What Phil now knows is that he’s had the disease in a mostly dormant state for years. He had what he thought were the normal aches and pains of an athlete who was getting older. And there was something else – something so seemingly insignificant that he’d never given any real attention to. He occasionally had a flaky, itchy scalp.

Both are telltale signs of psoriatic arthritis, a disease that flared for the first time in Phil a week before the U.S. Open last June.

“I was in excruciating pain in the Achilles heel and the back of my legs. That first morning, I couldn’t get up. After two or three hours, I finally got it stretched out to where I could function. But as soon as I was off my feet for an hour or so, it came right back. I hadn’t experienced that kind of pain before.”

Phil played the U.S. Open in that condition.

“The best thing you can say about Phil Mickelson’s first round at the U.S. Open is that no children or animals were harmed in its making,” wrote an ESPN columnist in describing Phil’s day one play.

Phil rebounded and stayed in contention for most of the tournament. But he was hurting and was not at his best. It got worse before getting better.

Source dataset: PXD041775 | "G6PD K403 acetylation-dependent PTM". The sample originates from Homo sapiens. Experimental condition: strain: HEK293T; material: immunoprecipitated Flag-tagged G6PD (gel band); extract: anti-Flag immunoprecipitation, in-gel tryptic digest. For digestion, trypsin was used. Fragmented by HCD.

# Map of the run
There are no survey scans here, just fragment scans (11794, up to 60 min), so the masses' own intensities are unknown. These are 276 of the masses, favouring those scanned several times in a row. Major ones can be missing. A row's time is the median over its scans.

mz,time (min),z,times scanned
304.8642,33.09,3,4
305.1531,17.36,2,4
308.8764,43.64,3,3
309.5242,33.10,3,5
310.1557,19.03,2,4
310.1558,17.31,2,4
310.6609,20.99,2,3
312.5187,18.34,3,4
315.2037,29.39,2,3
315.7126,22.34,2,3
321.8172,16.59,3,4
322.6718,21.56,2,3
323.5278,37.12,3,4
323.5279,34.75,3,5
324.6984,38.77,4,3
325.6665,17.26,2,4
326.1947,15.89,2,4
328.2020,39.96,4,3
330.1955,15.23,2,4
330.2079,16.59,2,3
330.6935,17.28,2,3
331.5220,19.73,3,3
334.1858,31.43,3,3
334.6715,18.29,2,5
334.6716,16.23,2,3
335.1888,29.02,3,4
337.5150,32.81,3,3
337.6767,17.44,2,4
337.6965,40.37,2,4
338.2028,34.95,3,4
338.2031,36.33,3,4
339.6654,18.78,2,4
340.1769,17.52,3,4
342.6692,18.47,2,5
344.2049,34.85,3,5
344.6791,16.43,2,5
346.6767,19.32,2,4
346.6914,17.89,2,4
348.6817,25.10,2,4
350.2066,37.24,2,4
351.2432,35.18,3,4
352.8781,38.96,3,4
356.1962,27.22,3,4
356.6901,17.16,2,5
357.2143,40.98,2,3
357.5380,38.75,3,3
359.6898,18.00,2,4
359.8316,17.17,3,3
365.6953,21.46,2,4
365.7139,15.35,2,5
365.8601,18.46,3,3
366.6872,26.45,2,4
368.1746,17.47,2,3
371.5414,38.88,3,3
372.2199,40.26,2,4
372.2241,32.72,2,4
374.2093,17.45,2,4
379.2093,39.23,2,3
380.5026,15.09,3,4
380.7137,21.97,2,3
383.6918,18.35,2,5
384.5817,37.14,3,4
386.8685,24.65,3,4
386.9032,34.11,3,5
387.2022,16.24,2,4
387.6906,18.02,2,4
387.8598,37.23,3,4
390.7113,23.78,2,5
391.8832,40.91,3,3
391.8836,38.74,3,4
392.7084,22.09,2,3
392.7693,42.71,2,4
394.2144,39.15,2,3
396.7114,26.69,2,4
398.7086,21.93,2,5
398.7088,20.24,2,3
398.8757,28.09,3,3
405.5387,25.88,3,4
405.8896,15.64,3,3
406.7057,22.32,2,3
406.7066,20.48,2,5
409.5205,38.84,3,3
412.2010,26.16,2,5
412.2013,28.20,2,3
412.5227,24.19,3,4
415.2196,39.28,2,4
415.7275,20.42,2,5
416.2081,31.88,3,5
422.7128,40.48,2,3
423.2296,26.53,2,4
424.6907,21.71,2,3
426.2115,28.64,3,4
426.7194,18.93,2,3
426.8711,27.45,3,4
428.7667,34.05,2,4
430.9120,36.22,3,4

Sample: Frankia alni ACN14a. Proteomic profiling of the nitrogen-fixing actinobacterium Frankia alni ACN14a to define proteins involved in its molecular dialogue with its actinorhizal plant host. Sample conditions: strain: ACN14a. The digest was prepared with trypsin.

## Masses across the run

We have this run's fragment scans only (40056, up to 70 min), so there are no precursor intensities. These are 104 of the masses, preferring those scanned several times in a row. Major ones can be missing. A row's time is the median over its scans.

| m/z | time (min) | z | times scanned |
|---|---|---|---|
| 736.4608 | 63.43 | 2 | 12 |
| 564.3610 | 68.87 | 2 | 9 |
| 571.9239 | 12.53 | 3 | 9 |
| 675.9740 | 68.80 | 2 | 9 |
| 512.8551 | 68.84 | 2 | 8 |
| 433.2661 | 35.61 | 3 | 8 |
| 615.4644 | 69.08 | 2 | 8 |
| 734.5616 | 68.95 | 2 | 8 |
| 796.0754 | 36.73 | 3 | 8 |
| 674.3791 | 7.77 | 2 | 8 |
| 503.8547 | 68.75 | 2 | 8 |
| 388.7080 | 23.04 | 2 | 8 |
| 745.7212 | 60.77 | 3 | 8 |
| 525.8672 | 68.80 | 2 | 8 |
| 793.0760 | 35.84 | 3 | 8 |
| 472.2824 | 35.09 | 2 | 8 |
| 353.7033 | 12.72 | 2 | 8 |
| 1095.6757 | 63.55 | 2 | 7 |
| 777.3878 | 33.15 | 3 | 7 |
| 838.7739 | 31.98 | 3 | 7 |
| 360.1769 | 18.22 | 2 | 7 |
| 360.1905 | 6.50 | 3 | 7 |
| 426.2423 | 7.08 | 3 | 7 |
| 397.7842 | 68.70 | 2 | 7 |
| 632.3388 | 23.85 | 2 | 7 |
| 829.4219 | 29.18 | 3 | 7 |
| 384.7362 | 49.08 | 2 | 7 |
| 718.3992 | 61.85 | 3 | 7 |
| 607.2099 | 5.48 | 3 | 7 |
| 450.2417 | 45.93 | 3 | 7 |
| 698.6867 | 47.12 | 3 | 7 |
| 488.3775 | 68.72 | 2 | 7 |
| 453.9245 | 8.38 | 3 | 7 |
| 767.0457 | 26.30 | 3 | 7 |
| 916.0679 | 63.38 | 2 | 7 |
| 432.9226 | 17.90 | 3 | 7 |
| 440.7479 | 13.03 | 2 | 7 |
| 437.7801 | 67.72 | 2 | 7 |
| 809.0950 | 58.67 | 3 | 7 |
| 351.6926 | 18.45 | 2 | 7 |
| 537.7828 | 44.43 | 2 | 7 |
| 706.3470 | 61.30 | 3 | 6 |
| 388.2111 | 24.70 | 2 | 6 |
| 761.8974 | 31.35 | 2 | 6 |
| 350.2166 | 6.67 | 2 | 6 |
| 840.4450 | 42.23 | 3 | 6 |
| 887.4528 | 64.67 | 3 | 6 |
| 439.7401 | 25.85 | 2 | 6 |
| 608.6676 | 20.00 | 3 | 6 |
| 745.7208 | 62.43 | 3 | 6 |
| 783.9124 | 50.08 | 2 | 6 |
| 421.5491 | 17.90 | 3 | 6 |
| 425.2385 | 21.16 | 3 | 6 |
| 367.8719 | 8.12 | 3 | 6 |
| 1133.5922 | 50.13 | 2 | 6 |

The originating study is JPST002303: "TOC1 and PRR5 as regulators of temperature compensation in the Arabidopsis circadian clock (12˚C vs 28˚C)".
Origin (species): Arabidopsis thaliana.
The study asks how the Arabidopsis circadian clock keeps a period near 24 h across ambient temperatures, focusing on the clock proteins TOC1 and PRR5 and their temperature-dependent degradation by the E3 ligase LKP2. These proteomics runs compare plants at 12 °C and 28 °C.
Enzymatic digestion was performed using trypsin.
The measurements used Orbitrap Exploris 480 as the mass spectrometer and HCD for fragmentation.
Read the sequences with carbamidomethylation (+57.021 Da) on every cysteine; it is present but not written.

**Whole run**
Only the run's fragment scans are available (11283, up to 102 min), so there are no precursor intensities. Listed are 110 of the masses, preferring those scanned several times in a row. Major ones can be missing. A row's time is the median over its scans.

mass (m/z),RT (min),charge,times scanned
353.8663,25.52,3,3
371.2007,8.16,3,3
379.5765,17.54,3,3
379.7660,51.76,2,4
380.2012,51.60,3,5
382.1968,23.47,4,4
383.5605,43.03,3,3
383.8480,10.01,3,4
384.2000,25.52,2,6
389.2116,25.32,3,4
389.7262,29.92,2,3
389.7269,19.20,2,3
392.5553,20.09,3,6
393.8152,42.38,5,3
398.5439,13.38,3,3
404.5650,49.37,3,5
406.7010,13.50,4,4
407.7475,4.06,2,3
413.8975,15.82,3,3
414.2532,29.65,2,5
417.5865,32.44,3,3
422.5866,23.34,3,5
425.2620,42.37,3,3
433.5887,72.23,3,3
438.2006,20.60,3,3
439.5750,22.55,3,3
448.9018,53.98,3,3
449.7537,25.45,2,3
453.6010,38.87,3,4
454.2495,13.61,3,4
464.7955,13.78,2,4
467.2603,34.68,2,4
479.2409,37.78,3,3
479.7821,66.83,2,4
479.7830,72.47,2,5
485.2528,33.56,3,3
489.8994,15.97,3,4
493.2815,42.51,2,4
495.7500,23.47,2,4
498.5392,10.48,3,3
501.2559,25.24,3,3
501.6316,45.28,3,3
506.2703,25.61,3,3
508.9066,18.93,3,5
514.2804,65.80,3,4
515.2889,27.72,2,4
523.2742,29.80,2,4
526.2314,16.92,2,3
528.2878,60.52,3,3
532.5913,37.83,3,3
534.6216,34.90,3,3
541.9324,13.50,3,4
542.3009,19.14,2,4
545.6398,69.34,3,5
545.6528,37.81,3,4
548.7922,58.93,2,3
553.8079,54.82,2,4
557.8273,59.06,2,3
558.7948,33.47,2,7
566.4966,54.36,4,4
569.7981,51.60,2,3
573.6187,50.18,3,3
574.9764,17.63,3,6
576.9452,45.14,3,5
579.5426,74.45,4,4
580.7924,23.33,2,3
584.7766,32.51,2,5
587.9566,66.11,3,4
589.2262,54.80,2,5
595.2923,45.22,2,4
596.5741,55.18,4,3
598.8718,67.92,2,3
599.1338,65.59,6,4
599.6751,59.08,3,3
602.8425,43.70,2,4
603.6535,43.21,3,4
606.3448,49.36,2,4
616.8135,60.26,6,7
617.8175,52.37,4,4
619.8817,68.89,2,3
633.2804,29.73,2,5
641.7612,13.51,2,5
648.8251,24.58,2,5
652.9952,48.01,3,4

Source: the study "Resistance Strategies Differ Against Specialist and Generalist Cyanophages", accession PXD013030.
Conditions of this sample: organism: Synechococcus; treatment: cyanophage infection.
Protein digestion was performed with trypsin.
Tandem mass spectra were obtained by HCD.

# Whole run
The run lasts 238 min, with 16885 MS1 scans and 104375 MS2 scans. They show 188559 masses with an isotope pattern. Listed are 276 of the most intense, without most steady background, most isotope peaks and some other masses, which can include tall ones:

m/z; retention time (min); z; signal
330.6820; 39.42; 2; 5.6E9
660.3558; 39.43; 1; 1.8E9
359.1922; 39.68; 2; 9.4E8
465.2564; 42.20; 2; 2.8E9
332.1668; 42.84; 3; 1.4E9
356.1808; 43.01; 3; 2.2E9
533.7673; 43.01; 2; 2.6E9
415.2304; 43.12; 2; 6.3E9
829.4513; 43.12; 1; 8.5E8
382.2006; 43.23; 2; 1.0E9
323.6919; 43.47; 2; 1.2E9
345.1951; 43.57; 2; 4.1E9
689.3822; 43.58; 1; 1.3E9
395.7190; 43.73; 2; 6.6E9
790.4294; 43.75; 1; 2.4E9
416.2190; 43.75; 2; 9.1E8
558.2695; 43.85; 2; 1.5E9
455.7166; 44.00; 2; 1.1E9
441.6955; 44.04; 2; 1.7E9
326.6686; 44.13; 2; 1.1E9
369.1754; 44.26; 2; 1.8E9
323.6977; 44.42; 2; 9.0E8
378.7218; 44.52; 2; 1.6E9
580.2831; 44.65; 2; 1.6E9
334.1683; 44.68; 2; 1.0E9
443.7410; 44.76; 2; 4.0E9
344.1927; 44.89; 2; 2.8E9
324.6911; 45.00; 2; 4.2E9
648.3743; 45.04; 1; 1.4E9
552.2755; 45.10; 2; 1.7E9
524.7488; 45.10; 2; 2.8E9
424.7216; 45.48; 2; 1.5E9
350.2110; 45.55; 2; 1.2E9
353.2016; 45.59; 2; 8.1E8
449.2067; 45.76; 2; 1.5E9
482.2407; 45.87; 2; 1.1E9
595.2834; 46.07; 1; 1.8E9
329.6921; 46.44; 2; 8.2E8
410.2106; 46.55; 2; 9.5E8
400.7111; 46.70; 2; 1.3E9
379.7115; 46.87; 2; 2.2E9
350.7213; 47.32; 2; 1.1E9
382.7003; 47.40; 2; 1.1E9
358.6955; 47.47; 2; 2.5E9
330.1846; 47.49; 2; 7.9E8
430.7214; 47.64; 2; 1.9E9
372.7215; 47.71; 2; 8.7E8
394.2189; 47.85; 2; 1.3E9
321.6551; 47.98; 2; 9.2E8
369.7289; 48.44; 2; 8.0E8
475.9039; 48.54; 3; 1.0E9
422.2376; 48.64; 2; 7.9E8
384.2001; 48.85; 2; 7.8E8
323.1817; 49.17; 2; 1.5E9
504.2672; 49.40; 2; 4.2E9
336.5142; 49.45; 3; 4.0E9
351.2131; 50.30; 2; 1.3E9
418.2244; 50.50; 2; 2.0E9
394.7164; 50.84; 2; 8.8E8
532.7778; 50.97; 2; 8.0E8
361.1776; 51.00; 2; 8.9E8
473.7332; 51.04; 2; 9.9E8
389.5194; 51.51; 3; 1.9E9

“Four days after the U.S. Open, we went on a family vacation to Hawaii, and at night, the pain was so intense that I couldn’t move. I had no idea arthritis could be that debilitating. I didn’t know much about it at all.”

Getting Worse

When Phil got back to his California home, he made an appointment with his doctor, who put him on a steroid pack. Most of the pain subsided. But as soon as the steroid regimen was done, the pain returned.

“He felt we had a problem then, and diagnosed me with psoriatic arthritis. I went to the Mayo Clinic and got the same diagnosis.”

By this point, the pain that had begun in his heels had progressed to the hips, knees and shoulders.

“Swinging a golf club was not an option at that point,” he says. “I couldn’t even take it back halfway. That was pretty worrisome.”

Dr. Matteson says that worry – both pre- and post-diagnosis – is common. And not unmerited.

“Psoriatic arthritis is not as benign of a disease as was once thought,” he says. “It’s not milder than rheumatoid arthritis, or RA. If you start treatment early, you can reduce a lot of the [joint] damage and keep people functional most of the time. But when your livelihood depends on your physical abilities, it is very concerning.”